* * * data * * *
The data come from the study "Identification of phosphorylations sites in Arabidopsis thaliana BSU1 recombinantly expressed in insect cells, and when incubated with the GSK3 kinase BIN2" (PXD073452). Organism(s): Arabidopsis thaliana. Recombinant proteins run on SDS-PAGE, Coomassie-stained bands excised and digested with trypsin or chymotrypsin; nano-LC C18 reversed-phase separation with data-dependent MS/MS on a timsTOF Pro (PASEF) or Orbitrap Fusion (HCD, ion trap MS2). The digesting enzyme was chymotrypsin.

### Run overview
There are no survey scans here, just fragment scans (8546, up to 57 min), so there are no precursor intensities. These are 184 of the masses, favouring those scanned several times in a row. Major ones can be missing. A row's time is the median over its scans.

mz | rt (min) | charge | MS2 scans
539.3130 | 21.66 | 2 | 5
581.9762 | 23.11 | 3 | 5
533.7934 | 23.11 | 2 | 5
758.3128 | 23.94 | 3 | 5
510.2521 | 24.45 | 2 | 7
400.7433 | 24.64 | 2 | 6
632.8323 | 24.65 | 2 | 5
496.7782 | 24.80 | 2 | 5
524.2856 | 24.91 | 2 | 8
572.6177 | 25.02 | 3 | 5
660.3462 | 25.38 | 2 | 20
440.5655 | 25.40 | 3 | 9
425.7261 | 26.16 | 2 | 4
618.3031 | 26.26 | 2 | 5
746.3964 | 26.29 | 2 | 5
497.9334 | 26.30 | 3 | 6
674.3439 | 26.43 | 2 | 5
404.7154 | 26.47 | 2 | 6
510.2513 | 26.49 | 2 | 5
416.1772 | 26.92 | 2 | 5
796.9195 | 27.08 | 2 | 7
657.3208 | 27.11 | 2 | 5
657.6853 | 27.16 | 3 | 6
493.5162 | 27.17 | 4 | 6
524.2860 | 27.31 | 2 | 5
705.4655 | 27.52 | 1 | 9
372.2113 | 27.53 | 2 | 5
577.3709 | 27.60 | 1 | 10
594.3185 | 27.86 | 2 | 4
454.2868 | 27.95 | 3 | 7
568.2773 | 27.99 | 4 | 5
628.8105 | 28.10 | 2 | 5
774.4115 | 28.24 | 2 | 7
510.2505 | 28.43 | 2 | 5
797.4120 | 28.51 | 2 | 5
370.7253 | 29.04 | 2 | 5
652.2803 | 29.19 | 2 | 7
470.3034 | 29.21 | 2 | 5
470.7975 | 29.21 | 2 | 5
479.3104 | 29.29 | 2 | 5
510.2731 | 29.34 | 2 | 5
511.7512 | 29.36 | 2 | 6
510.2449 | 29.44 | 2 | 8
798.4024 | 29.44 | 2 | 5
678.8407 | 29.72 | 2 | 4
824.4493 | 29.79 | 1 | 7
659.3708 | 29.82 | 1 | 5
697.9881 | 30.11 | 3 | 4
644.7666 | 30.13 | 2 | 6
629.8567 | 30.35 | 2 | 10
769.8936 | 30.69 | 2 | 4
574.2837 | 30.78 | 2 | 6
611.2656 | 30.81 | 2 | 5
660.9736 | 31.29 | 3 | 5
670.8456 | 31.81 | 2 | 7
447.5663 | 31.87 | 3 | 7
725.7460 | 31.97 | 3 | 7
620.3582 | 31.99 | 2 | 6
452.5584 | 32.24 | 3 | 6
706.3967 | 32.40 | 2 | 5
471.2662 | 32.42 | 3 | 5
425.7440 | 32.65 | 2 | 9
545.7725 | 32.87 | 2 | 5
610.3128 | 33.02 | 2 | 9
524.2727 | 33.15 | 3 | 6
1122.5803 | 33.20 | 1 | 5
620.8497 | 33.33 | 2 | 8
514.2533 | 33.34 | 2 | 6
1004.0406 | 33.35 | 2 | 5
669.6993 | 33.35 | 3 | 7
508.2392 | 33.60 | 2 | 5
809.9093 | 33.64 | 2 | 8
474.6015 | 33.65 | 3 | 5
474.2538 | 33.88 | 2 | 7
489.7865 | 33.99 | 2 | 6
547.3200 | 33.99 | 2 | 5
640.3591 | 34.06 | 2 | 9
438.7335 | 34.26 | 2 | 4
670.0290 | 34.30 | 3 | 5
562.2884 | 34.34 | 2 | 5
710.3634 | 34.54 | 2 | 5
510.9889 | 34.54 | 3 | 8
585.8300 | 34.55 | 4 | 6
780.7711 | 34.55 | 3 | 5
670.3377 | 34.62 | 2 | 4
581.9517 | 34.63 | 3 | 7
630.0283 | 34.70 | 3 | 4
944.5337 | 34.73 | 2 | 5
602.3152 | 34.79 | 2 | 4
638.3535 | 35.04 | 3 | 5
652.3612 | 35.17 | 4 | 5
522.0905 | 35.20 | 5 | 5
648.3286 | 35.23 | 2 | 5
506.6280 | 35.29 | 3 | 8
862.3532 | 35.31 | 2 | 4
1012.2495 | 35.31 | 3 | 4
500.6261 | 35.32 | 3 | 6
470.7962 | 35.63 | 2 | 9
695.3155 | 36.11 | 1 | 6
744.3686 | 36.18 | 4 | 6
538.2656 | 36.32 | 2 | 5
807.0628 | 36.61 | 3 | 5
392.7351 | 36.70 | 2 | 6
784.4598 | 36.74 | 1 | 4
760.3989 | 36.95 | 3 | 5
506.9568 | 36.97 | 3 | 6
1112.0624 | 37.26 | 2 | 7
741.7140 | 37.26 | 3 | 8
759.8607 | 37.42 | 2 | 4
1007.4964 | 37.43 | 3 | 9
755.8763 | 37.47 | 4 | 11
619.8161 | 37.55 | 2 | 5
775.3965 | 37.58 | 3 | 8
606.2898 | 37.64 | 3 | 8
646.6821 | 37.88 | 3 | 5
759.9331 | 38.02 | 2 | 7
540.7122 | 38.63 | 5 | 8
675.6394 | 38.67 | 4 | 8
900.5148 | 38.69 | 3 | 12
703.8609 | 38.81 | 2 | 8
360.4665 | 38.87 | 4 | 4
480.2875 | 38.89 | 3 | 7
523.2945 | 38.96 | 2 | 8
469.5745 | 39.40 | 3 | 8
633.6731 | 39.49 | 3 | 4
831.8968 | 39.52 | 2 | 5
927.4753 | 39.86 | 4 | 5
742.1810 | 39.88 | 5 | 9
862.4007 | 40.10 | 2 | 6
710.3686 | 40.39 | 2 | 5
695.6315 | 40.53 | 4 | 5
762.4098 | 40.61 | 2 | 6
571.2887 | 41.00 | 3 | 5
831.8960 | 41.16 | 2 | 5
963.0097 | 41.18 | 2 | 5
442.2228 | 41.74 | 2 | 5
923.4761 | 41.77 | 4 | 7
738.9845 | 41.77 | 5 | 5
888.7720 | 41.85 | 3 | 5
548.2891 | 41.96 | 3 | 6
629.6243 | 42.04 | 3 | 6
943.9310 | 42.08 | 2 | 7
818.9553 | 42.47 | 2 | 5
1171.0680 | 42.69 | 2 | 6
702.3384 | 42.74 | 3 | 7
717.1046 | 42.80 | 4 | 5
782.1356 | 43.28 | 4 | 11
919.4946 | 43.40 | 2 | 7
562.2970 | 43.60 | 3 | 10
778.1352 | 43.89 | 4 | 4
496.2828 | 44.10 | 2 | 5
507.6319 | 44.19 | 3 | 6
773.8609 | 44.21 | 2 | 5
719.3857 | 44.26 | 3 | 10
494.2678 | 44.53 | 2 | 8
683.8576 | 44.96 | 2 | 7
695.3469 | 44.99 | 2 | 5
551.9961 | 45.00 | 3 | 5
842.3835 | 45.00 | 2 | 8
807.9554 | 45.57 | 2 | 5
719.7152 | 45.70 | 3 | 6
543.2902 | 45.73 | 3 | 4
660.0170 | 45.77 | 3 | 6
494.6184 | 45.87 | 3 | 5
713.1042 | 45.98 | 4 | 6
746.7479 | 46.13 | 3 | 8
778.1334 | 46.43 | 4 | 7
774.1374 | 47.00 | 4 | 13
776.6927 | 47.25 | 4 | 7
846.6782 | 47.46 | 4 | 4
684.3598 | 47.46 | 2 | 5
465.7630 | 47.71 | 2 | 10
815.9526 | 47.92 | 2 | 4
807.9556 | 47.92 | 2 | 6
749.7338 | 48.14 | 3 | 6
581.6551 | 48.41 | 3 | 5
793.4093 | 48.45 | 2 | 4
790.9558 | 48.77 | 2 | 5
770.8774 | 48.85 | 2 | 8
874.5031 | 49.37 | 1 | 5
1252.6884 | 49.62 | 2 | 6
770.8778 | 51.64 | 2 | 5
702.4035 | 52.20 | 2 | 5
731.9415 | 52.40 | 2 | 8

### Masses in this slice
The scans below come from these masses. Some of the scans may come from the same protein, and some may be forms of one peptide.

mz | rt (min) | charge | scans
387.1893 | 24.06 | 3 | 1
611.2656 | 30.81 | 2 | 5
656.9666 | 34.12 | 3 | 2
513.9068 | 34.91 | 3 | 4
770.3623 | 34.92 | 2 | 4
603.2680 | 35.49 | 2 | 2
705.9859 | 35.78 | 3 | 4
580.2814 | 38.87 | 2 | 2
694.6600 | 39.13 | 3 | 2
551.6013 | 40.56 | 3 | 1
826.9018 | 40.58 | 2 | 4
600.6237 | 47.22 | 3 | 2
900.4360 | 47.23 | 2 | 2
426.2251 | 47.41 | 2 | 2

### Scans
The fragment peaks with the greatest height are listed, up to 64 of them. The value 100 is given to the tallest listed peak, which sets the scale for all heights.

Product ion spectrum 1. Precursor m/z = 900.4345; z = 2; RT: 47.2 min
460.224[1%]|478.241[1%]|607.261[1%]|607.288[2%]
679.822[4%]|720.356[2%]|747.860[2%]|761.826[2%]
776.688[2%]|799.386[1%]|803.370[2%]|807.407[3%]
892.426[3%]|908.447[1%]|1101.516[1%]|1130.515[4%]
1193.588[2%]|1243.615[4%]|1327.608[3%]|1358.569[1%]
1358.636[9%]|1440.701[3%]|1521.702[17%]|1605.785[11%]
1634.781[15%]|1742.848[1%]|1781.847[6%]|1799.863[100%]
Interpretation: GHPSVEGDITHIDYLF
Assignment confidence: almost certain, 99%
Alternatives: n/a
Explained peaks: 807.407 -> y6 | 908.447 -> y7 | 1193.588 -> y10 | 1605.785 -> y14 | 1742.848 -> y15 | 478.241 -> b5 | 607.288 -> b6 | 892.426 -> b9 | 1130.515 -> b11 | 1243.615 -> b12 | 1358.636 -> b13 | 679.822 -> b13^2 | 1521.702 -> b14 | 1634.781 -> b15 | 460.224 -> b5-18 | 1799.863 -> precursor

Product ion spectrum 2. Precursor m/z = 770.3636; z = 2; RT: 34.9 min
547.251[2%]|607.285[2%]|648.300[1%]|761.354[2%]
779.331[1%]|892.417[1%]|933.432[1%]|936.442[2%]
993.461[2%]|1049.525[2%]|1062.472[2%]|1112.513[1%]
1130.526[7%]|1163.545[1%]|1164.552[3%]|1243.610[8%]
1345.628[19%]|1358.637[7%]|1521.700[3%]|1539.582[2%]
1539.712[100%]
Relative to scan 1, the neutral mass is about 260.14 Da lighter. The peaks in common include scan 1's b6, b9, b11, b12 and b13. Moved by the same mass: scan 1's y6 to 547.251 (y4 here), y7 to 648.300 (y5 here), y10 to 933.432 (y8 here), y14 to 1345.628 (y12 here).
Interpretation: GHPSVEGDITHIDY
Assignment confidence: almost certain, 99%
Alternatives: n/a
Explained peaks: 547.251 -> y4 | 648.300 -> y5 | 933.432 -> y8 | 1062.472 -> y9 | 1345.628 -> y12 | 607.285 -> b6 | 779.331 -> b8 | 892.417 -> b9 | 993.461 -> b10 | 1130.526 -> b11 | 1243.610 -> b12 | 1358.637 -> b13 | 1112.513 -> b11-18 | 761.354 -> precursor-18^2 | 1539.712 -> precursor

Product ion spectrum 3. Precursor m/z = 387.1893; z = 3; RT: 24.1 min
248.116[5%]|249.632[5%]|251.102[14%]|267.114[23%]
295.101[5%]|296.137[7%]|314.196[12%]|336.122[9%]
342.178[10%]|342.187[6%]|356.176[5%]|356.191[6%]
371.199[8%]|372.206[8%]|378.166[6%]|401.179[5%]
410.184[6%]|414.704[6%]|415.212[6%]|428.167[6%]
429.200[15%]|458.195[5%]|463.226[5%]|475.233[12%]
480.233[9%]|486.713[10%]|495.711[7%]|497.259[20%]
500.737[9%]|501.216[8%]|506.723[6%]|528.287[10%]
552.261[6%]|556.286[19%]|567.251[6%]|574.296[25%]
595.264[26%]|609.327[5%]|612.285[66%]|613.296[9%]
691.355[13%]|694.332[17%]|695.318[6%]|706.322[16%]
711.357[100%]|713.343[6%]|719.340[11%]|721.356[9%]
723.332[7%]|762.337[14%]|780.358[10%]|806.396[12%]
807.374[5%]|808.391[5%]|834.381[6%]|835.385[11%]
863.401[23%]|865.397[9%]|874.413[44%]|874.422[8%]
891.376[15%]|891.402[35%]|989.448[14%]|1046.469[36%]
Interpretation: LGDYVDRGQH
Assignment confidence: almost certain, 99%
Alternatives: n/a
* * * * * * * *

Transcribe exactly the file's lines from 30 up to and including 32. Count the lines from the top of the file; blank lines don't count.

705.4655 | 27.52 | 1 | 9
372.2113 | 27.53 | 2 | 5
577.3709 | 27.60 | 1 | 10